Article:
An order to widely restrict work on account of the haze would severely impact the Singapore economy and society, said Dr Ng Eng Hen, who is heading the new inter-ministerial committee set up in response to the worsening smog problem.
It is not sensible for now to have fixed thresholds, given that a person could just as easily be exposed to pollutants at home as he would be at school or at work, said Dr Ng at a press conference.
Speaking after chairing the first meeting of the committee on haze yesterday, he said: "(To stop work) is not sustainable because it means a mass closure of outdoor businesses, airports, ports and other sectors."
Dr Ng, who is also Defence Minister, said that the impact on society would be "very great" and that there would be knock-on effects if places such as petrol kiosks or supermarkets were forced to shut.
"It's not sensible or sustainable for us to do that. We need to keep Singapore going," he said as he unveiled a set of national guidelines on what the public should do if the 24-hour Pollutant Standards Index (PSI) hits certain levels.
The guidelines state that if the 24-hour PSI goes above 300, which is classified as "hazardous", even healthy people should stay indoors to reduce their exposure. Those who need to work outdoors should protect themselves by wearing a N95 face mask.
Dr Ng said that the 24-hour PSI is a better indicator of the health impact of the haze than the three-hour reading because the effects of exposure to pollutants are based on a "continuum" rather than a "threshold".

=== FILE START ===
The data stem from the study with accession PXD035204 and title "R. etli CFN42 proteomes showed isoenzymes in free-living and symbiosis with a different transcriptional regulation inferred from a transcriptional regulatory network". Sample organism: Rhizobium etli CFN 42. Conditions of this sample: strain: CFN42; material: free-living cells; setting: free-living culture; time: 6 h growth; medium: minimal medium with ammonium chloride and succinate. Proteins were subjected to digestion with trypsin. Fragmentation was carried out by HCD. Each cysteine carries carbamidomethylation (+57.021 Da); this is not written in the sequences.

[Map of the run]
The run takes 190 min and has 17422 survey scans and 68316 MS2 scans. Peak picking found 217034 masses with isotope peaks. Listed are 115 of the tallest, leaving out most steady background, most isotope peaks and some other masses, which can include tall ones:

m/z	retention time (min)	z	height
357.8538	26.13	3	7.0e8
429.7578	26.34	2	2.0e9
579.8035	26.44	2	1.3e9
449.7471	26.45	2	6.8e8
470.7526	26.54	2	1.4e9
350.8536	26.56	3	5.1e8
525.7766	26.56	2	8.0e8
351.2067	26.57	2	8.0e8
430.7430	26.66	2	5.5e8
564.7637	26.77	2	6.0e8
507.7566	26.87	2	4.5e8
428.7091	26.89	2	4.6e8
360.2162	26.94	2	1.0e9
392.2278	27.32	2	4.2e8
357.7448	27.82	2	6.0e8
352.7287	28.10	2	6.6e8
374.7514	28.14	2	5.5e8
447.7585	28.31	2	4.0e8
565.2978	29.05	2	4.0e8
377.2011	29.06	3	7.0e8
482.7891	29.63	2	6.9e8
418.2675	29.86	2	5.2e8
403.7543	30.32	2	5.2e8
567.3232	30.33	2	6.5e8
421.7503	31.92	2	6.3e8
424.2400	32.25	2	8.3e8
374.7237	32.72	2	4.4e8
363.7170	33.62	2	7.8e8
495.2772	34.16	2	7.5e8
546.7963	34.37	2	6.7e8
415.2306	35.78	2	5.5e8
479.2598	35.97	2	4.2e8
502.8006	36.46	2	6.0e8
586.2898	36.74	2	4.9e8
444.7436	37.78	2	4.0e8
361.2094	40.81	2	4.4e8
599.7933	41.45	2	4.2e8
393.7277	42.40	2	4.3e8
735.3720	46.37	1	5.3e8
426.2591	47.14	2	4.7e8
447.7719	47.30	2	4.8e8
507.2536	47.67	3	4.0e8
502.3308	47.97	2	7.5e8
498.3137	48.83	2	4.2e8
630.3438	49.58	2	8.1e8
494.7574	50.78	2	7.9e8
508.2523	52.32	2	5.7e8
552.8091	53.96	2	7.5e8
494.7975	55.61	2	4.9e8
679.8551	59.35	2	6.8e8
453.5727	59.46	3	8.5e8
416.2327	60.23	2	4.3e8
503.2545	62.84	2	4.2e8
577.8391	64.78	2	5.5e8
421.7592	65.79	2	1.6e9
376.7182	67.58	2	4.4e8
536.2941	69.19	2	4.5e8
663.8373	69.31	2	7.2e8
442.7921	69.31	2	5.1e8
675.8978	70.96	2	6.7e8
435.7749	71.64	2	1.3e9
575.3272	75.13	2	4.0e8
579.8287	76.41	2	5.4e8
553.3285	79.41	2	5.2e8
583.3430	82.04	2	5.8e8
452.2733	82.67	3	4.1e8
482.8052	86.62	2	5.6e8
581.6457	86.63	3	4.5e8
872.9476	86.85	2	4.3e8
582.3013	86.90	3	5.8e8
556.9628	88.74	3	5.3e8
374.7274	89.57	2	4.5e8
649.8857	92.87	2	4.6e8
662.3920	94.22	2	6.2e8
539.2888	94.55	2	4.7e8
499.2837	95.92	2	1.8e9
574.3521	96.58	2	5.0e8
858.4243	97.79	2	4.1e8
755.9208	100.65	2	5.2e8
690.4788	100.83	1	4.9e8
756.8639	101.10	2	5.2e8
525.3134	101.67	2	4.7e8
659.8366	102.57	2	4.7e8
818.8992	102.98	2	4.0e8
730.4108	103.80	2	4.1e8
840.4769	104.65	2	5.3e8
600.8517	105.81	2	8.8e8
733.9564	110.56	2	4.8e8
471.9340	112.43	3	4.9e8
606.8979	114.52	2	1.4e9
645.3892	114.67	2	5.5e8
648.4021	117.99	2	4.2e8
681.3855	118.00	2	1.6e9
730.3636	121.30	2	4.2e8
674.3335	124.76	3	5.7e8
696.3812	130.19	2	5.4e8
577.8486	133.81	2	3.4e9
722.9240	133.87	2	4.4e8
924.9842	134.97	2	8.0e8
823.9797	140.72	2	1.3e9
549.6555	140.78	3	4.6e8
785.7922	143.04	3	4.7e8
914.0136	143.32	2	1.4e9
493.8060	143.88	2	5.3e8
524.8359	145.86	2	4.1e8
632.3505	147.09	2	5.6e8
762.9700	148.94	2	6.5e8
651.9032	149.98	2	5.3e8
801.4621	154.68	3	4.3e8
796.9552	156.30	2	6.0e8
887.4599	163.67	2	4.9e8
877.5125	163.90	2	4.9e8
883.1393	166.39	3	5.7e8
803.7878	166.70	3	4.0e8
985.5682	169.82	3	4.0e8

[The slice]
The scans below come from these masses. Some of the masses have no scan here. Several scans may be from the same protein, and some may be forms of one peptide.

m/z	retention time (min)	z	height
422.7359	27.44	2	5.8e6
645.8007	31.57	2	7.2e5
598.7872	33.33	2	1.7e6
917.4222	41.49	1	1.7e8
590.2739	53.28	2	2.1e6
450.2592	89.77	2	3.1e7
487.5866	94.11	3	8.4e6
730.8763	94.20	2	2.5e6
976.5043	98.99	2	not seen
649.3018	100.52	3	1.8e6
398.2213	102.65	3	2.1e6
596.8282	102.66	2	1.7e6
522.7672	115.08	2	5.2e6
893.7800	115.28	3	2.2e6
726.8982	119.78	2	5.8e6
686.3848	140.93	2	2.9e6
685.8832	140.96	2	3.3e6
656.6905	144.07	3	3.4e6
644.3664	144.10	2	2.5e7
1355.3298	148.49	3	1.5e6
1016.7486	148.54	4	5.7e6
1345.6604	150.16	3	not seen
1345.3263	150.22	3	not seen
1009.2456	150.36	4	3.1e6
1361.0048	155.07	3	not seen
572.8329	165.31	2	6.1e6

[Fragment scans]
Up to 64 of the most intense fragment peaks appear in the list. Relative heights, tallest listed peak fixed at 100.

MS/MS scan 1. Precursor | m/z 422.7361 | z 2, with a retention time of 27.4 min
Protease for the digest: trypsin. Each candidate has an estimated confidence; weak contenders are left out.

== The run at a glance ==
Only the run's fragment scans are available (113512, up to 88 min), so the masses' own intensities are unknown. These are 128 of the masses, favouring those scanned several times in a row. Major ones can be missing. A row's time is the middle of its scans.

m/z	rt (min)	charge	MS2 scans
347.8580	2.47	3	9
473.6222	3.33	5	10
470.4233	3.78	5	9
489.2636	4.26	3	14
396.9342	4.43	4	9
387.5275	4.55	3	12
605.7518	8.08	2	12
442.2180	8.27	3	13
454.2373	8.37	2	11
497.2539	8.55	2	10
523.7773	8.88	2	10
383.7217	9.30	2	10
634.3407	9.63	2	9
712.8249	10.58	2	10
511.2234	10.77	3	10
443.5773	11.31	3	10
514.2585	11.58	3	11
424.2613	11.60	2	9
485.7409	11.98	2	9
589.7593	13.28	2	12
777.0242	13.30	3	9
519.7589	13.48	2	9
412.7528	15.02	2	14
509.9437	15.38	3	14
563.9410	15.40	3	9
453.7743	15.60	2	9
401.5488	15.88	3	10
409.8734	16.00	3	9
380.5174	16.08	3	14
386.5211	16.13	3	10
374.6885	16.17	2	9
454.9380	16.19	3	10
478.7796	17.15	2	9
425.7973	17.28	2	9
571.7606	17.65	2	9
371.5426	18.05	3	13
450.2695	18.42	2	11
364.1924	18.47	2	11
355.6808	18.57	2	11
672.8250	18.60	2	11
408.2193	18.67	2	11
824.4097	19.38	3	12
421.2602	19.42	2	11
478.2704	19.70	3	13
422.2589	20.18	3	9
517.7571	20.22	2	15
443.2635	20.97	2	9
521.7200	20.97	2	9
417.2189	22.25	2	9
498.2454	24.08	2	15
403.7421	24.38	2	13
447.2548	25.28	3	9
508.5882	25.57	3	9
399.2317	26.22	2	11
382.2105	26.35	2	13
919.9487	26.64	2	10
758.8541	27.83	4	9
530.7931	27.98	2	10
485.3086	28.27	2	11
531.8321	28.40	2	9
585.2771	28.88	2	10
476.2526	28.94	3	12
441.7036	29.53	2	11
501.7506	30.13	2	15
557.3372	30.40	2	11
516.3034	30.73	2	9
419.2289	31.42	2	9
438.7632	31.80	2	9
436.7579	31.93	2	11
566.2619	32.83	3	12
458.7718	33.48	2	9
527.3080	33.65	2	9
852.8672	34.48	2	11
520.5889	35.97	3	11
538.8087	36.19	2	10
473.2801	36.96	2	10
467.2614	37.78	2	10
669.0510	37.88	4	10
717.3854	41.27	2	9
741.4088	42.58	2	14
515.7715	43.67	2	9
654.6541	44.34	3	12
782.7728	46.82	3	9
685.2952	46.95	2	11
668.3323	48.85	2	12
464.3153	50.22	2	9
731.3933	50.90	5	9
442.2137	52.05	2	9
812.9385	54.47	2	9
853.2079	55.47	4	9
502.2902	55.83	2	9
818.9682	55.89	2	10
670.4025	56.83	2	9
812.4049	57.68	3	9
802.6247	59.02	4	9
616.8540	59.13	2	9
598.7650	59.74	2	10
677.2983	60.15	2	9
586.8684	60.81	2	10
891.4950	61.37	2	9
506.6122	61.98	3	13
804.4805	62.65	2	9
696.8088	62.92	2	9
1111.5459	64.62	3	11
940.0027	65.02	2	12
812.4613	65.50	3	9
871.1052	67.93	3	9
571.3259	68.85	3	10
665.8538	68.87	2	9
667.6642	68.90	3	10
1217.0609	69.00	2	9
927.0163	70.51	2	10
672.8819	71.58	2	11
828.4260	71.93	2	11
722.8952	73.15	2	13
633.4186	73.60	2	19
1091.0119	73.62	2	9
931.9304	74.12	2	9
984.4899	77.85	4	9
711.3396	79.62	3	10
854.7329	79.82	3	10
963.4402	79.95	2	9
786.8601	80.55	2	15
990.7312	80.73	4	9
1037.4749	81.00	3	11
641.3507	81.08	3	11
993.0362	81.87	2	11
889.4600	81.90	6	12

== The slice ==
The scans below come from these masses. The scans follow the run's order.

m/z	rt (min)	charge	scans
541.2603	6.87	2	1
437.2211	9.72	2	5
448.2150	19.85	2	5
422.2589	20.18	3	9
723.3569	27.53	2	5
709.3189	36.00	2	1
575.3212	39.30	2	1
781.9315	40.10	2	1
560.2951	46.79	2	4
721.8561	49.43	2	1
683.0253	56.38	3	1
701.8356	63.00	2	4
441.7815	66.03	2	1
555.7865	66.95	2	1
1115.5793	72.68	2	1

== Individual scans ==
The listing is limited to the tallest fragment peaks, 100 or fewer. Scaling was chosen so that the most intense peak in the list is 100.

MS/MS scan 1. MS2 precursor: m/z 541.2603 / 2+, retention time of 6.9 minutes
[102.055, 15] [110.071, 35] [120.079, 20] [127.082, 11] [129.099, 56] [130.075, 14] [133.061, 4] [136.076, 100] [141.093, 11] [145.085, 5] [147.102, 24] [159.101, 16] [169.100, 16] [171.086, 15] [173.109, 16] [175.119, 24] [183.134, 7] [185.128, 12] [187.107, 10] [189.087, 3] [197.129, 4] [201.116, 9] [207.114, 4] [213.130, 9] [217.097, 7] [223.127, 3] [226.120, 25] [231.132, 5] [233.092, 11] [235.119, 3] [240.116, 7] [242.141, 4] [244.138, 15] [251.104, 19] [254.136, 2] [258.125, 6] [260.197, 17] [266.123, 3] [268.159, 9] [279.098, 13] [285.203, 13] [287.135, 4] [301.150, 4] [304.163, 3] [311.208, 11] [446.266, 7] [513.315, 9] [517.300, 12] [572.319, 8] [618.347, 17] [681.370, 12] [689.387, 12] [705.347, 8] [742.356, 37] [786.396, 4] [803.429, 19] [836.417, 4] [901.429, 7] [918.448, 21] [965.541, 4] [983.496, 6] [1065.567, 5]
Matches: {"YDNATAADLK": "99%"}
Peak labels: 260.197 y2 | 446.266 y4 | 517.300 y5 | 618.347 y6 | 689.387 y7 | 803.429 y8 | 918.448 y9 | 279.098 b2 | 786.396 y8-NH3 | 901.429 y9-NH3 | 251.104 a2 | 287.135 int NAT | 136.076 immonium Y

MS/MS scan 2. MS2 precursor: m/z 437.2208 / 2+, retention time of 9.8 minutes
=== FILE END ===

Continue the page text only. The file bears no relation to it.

Yesterday, the National Environment Agency (NEA) began issuing a rolling 24-hour PSI reading every hour on its website, in addition to the three-hourly updates.
Addressing public fears of a shortage of the N95 masks - given that pharmacies across the island have quickly sold out their stocks - Dr Ng said that such masks were required only for outdoor work when the 24-hour PSI breached the 300-mark.
The government will ensure, however, that some 200,000 poorer households here will soon get free N95 masks. The Singapore Armed Forces will be mobilised to transport a million masks from warehouses to grassroots organisations in the coming week; the masks will then be sent to needy families. The Health Ministry said on Thursday that it has a ready supply of nine million masks on hand.
Meanwhile, supermarket chain NTUC FairPrice said that it will soon cap the price of N95 masks and limit the number that each individual can buy in a bid to prevent panic buying.
Queues were seen at pharmacies and hospitals throughout the day yesterday as people cleared the shelves of available masks; some were seen reselling the masks at three or four times the original price.
Dr Ng, who noted these "supply chain bottle-necks", assured the country that there were enough masks to go around.
Even without a stop-work order from the Singapore government, many businesses and event organisers here have taken matters into their own hands by suspending operations and cancelling outdoor activities until the situation improves.
The Education Ministry (MOE) announced yesterday that all school activities will be cancelled until June 30. Schools are now on their month-long June vacation, but students typically return for co-curricular activities and other events. The new school term begins on July 1.
MOE said on its website: "Should the 24-hour PSI level continue in the 'very unhealthy' range over the next few days, MOE will take guidance from the Inter-Agency Haze Task Force on the need for further action."
The Mizuno Passion Mount Faber Run, which was to be flagged off tomorrow, has been postponed until Oct 13. The run's organisers and event sponsor VGO Corporation made the call to push it back by four months after considering the health, safety and well-being of the 2,500 participants who had registered for the 10 km run.
The recreational water theme park, Wild Wild Wet at Pasir Ris, was shut to visitors for a second day yesterday. The Singapore Flyer observation wheel was among the other attractions that remained closed.